Thursday, July 21, 2016
By James Lomuscio
After more than three contentious hours—including conflict of interest accusations—Westport’s Board of Selectmen today postponed a vote on a controversial Saugatuck sewer extension.
Acting in its capacity as the town’s Water Pollution Control Authority (WPCA), the board, meeting in an unusual and sparsely attended 8:30 a.m. Town Hall auditorium session, postponed to next week a vote on an application to build the 1,500-foot extension.
Opponents have said approval of the extension, the needed first step in developer Felix Charney’s plan to construct 155 rental housing units on Hiawatha Lane Extension in the Saugatuck section, would destroy the character of old Saugatuck.
At issue for the WPCA was the status of the area’s sewage pump station, which Public Works Director Steve Edwards says cannot handle the flow. Even more critical, says Edwards, is the failing sewage line that runs under the Saugatuck River.
Upgrading the pump station to force more sewage would be like raising the blood pressure of someone with a weak blood vessel, he said.
In short, Edwards said the request before the WPCA was premature since it would take several years of approvals, funding and construction to have a new pipe installed across the river to the town’s sewage treatment plant.
Sewers aside, Charney faces the pressure from the neighborhood and others in town. The area of mostly single family homes is the last remaining neighborhood of old Saugatuck, one that was not razed when I-95 cut a swath through the community in the 1950s.
With Charney’s purchase of more than eight acres in the area, the opposition group Save Our Saugatuck formed.
Charney, who told the meeting he grew up in town with a single mother and whose family needed housing, has teamed up with the Westport Housing Authority (WHA) on this application. He said 70 of the planned units would be for the WHA and 80 would be market rate.
“I know what it means to need housing,” said Charney, 61, a Staples High School graduate who once served on the Planning and Zoning (P&Z) Commission, and who now lives in Weston.
“I believe in this type of housing. Somebody has to do it. I know it’s controversial, but sometimes good things are.”
On July 7, the P&Z issued a negative 8-24 report to the WPCA—a review procedure mandated by state law when town property is involved.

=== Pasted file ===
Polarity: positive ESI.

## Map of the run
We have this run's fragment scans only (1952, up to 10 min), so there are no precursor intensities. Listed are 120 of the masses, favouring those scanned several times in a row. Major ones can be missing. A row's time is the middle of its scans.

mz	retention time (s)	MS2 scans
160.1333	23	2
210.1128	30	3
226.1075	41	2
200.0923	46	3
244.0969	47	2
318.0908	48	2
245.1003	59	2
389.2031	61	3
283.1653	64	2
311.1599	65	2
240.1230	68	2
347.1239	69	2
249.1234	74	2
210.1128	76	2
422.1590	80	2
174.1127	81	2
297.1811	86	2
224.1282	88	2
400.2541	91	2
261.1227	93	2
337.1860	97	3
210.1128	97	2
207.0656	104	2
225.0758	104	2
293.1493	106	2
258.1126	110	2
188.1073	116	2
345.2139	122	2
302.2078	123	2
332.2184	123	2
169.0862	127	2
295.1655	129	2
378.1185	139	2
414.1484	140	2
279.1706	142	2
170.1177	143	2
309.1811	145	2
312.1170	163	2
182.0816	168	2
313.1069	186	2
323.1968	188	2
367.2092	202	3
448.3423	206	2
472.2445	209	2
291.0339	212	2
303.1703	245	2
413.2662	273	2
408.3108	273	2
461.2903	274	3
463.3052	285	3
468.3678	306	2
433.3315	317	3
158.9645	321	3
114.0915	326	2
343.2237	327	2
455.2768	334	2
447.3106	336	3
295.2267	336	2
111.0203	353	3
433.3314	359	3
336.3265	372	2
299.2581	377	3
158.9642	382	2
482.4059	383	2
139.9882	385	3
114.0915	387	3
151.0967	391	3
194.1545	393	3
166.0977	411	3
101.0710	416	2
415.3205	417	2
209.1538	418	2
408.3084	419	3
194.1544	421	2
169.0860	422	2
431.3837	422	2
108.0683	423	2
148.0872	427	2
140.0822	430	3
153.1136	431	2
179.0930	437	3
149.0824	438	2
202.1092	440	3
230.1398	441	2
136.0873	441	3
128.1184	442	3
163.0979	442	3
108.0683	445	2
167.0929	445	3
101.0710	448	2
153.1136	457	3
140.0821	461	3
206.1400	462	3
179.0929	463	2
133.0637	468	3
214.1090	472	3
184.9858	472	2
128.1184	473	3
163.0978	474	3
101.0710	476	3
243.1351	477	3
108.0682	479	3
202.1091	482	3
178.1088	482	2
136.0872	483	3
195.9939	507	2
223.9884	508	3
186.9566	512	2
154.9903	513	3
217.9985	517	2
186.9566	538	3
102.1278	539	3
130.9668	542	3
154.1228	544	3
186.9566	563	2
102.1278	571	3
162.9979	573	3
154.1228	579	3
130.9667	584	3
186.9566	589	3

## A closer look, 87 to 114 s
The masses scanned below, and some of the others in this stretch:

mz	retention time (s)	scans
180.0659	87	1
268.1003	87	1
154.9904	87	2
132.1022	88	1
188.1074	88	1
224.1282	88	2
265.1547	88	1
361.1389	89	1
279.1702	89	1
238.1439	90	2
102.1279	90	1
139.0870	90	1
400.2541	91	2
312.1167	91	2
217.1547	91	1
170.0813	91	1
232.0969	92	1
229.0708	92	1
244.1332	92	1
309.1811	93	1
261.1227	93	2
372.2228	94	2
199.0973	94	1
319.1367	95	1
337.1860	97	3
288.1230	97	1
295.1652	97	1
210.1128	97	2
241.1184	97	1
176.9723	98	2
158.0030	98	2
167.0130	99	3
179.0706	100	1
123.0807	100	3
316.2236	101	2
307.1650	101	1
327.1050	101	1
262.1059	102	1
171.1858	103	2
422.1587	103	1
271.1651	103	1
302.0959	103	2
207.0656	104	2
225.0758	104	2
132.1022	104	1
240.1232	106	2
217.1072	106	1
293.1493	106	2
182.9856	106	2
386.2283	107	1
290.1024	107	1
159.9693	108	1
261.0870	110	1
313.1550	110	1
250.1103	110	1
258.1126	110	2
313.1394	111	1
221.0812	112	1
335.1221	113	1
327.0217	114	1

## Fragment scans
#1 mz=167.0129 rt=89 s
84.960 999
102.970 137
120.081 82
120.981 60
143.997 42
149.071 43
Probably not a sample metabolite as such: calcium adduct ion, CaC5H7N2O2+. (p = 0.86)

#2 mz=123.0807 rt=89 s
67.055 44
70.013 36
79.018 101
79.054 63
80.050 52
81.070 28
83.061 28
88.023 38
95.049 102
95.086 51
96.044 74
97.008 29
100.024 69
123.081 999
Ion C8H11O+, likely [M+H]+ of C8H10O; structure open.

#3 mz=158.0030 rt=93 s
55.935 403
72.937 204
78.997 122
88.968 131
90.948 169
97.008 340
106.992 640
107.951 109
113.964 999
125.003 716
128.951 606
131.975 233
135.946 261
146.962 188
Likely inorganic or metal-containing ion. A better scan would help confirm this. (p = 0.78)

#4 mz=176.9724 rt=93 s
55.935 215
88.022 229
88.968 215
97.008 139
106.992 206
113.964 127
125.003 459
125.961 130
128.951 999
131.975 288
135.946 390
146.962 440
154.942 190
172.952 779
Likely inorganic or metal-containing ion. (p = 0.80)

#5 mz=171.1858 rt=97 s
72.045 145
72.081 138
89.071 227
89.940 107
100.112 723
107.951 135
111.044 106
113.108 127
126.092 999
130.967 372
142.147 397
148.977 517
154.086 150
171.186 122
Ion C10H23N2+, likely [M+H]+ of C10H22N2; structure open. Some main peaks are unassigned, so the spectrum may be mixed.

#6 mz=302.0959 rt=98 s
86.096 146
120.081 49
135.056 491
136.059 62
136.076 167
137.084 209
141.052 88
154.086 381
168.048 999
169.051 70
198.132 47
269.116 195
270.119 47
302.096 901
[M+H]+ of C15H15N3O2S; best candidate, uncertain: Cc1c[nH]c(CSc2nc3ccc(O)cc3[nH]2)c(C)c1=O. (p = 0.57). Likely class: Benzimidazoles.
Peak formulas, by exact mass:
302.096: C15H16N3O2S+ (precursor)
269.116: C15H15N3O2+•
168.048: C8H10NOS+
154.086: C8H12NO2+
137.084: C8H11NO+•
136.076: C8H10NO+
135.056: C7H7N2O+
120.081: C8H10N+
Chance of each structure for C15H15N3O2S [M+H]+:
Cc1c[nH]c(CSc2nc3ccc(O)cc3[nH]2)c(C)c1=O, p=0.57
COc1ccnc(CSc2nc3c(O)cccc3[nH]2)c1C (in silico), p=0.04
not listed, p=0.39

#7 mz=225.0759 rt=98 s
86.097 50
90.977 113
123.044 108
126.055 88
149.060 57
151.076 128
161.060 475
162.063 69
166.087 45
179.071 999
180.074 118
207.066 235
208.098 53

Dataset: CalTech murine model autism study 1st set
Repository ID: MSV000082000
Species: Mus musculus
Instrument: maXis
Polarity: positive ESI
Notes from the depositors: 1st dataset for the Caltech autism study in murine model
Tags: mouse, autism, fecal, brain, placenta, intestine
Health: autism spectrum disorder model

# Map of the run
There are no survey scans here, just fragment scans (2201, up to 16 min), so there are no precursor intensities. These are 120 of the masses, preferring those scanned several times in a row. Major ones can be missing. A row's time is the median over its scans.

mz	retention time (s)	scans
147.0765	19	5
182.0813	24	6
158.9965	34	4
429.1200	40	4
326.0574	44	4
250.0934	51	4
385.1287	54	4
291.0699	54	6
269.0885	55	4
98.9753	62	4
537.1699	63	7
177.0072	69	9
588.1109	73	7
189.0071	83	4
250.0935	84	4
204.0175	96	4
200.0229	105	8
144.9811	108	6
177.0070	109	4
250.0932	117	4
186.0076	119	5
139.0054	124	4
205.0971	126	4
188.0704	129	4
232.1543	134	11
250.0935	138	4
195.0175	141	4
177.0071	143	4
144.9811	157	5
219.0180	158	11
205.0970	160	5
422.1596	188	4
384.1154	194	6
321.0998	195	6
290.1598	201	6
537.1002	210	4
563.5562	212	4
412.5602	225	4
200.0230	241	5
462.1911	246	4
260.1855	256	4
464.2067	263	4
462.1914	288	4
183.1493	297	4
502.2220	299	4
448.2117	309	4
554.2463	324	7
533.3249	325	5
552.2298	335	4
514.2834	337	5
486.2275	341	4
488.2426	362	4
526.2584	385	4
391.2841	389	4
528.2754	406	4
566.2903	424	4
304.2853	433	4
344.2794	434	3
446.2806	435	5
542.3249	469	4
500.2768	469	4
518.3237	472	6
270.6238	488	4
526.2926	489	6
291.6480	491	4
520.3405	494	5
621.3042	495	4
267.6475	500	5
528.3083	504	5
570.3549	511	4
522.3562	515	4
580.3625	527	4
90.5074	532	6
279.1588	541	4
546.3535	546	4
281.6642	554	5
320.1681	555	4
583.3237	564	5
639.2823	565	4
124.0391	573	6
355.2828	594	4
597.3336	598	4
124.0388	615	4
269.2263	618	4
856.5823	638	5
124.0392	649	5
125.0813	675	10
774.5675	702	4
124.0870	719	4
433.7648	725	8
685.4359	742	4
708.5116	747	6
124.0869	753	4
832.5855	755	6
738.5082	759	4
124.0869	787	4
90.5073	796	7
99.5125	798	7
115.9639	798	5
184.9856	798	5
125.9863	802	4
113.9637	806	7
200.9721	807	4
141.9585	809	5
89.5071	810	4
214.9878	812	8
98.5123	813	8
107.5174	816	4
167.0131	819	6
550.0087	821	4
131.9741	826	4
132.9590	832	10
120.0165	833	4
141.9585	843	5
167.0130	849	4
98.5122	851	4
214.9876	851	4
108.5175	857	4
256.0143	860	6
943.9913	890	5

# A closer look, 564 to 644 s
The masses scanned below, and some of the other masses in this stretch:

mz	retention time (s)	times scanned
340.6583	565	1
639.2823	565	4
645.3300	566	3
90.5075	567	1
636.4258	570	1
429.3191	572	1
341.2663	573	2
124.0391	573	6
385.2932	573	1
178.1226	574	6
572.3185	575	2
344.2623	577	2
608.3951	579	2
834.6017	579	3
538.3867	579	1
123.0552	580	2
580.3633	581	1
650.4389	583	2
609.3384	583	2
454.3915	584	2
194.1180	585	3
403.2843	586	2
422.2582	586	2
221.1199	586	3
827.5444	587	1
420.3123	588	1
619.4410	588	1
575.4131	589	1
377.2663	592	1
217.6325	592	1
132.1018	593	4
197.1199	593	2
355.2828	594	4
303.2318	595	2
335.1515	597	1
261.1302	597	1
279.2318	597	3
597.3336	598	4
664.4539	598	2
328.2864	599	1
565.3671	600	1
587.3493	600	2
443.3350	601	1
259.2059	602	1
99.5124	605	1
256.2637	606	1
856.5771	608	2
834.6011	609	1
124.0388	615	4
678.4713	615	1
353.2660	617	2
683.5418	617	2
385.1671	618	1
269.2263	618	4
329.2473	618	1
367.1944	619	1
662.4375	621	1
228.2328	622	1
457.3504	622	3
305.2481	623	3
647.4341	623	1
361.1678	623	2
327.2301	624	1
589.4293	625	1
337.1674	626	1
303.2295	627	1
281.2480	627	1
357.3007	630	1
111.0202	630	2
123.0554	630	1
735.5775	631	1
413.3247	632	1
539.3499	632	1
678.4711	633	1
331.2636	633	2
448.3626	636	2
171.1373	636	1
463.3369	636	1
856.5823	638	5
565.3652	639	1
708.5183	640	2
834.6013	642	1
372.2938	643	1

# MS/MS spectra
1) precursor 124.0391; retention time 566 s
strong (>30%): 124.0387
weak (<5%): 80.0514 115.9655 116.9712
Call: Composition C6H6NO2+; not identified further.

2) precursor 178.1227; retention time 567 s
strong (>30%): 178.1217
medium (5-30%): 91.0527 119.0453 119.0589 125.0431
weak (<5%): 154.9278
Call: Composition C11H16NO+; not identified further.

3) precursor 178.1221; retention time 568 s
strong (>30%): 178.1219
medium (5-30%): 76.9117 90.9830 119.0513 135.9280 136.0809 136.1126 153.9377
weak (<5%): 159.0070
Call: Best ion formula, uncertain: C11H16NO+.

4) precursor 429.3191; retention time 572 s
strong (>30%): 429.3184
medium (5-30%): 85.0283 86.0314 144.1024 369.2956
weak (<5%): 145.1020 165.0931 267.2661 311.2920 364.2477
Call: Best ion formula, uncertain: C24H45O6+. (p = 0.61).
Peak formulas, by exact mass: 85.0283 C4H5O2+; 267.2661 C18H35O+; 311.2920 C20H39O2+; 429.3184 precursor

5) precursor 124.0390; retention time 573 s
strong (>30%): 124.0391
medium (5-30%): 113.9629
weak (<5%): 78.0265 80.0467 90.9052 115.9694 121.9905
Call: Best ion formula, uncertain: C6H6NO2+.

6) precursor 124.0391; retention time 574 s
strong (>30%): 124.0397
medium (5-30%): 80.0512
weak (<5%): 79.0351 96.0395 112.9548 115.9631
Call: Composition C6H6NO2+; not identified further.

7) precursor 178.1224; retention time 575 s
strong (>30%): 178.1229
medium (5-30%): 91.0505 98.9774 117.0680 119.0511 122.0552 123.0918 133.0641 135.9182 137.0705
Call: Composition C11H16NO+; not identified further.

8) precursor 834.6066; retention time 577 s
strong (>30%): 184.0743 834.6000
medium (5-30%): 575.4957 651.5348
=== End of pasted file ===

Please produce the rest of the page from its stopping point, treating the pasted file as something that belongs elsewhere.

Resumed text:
In the past, the WPCA has usually upheld negative P&Z recommendations, if heard at all. Only a two-thirds vote by the Representative Town Meeting (RTM) can overturn a negative 8-24 report.
Tim Hollister, land use attorney representing Charney, cautioned the WPCA that its decision not be predicated on land use and developement matters, but on sanitary sewers.
He also dismissed the negative P&Z report, saying there could be no valid report since he had been denied the opportunity to have his full say at the commission’s July 7 meeting by P&Z member Chip Stephens. (See WestportNow July 7, 2016)
P&Z Chairwoman Catherine Walsh, who was present at today’s meeting, countered that all statutory rules and procedures were followed.
Perhaps the biggest monkey wrench thrown into today’s procedures came from John Suggs, an RTM member known for impassioned, and, some say, outlandish overtures.
Suggs accused Selectman Avi Kaner sitting on the WPCA of a conflict of interest for having met privately with Charney, and he asked that Kaner recuse himself.
He took it a step further when he asked First Selectman Jim Marpe and Town Attorney Ira Bloom to recuse themselves since they held a preliminary meeting, which he said was not noticed, with Charney.
Suggs even suggested that the WPCA should not be allowed to hear the request.
Bloom countered that such coordination was not improper. Kaner later took the opportunity to respond to Suggs’ accusations.
“I have no financial conflict of interest; I’m in the supermarket business in New York City,” Kaner said.
He added that he has a practice of meeting with constituents, and that he and Charney had met at Starbucks to discuss the administration’s quest to establish senior housing in town.
Kaner said the search for senior housing had been ramped up after the P&Z shot down a planned senior housing complex on town-owned Baron’s South.
“I met with Felix at Starbucks,” Kaner said, adding that he had suggested to Charney that he contact Carol Martin, WHA’s executive director.
Kaner said he later learned that the WHA could not limit its affordable housing to seniors, though seniors can live in WHA properties.
“I had zero negotiations,” Kaner said about what followed.
Posted 07/21/16 at 01:03 PM Permalink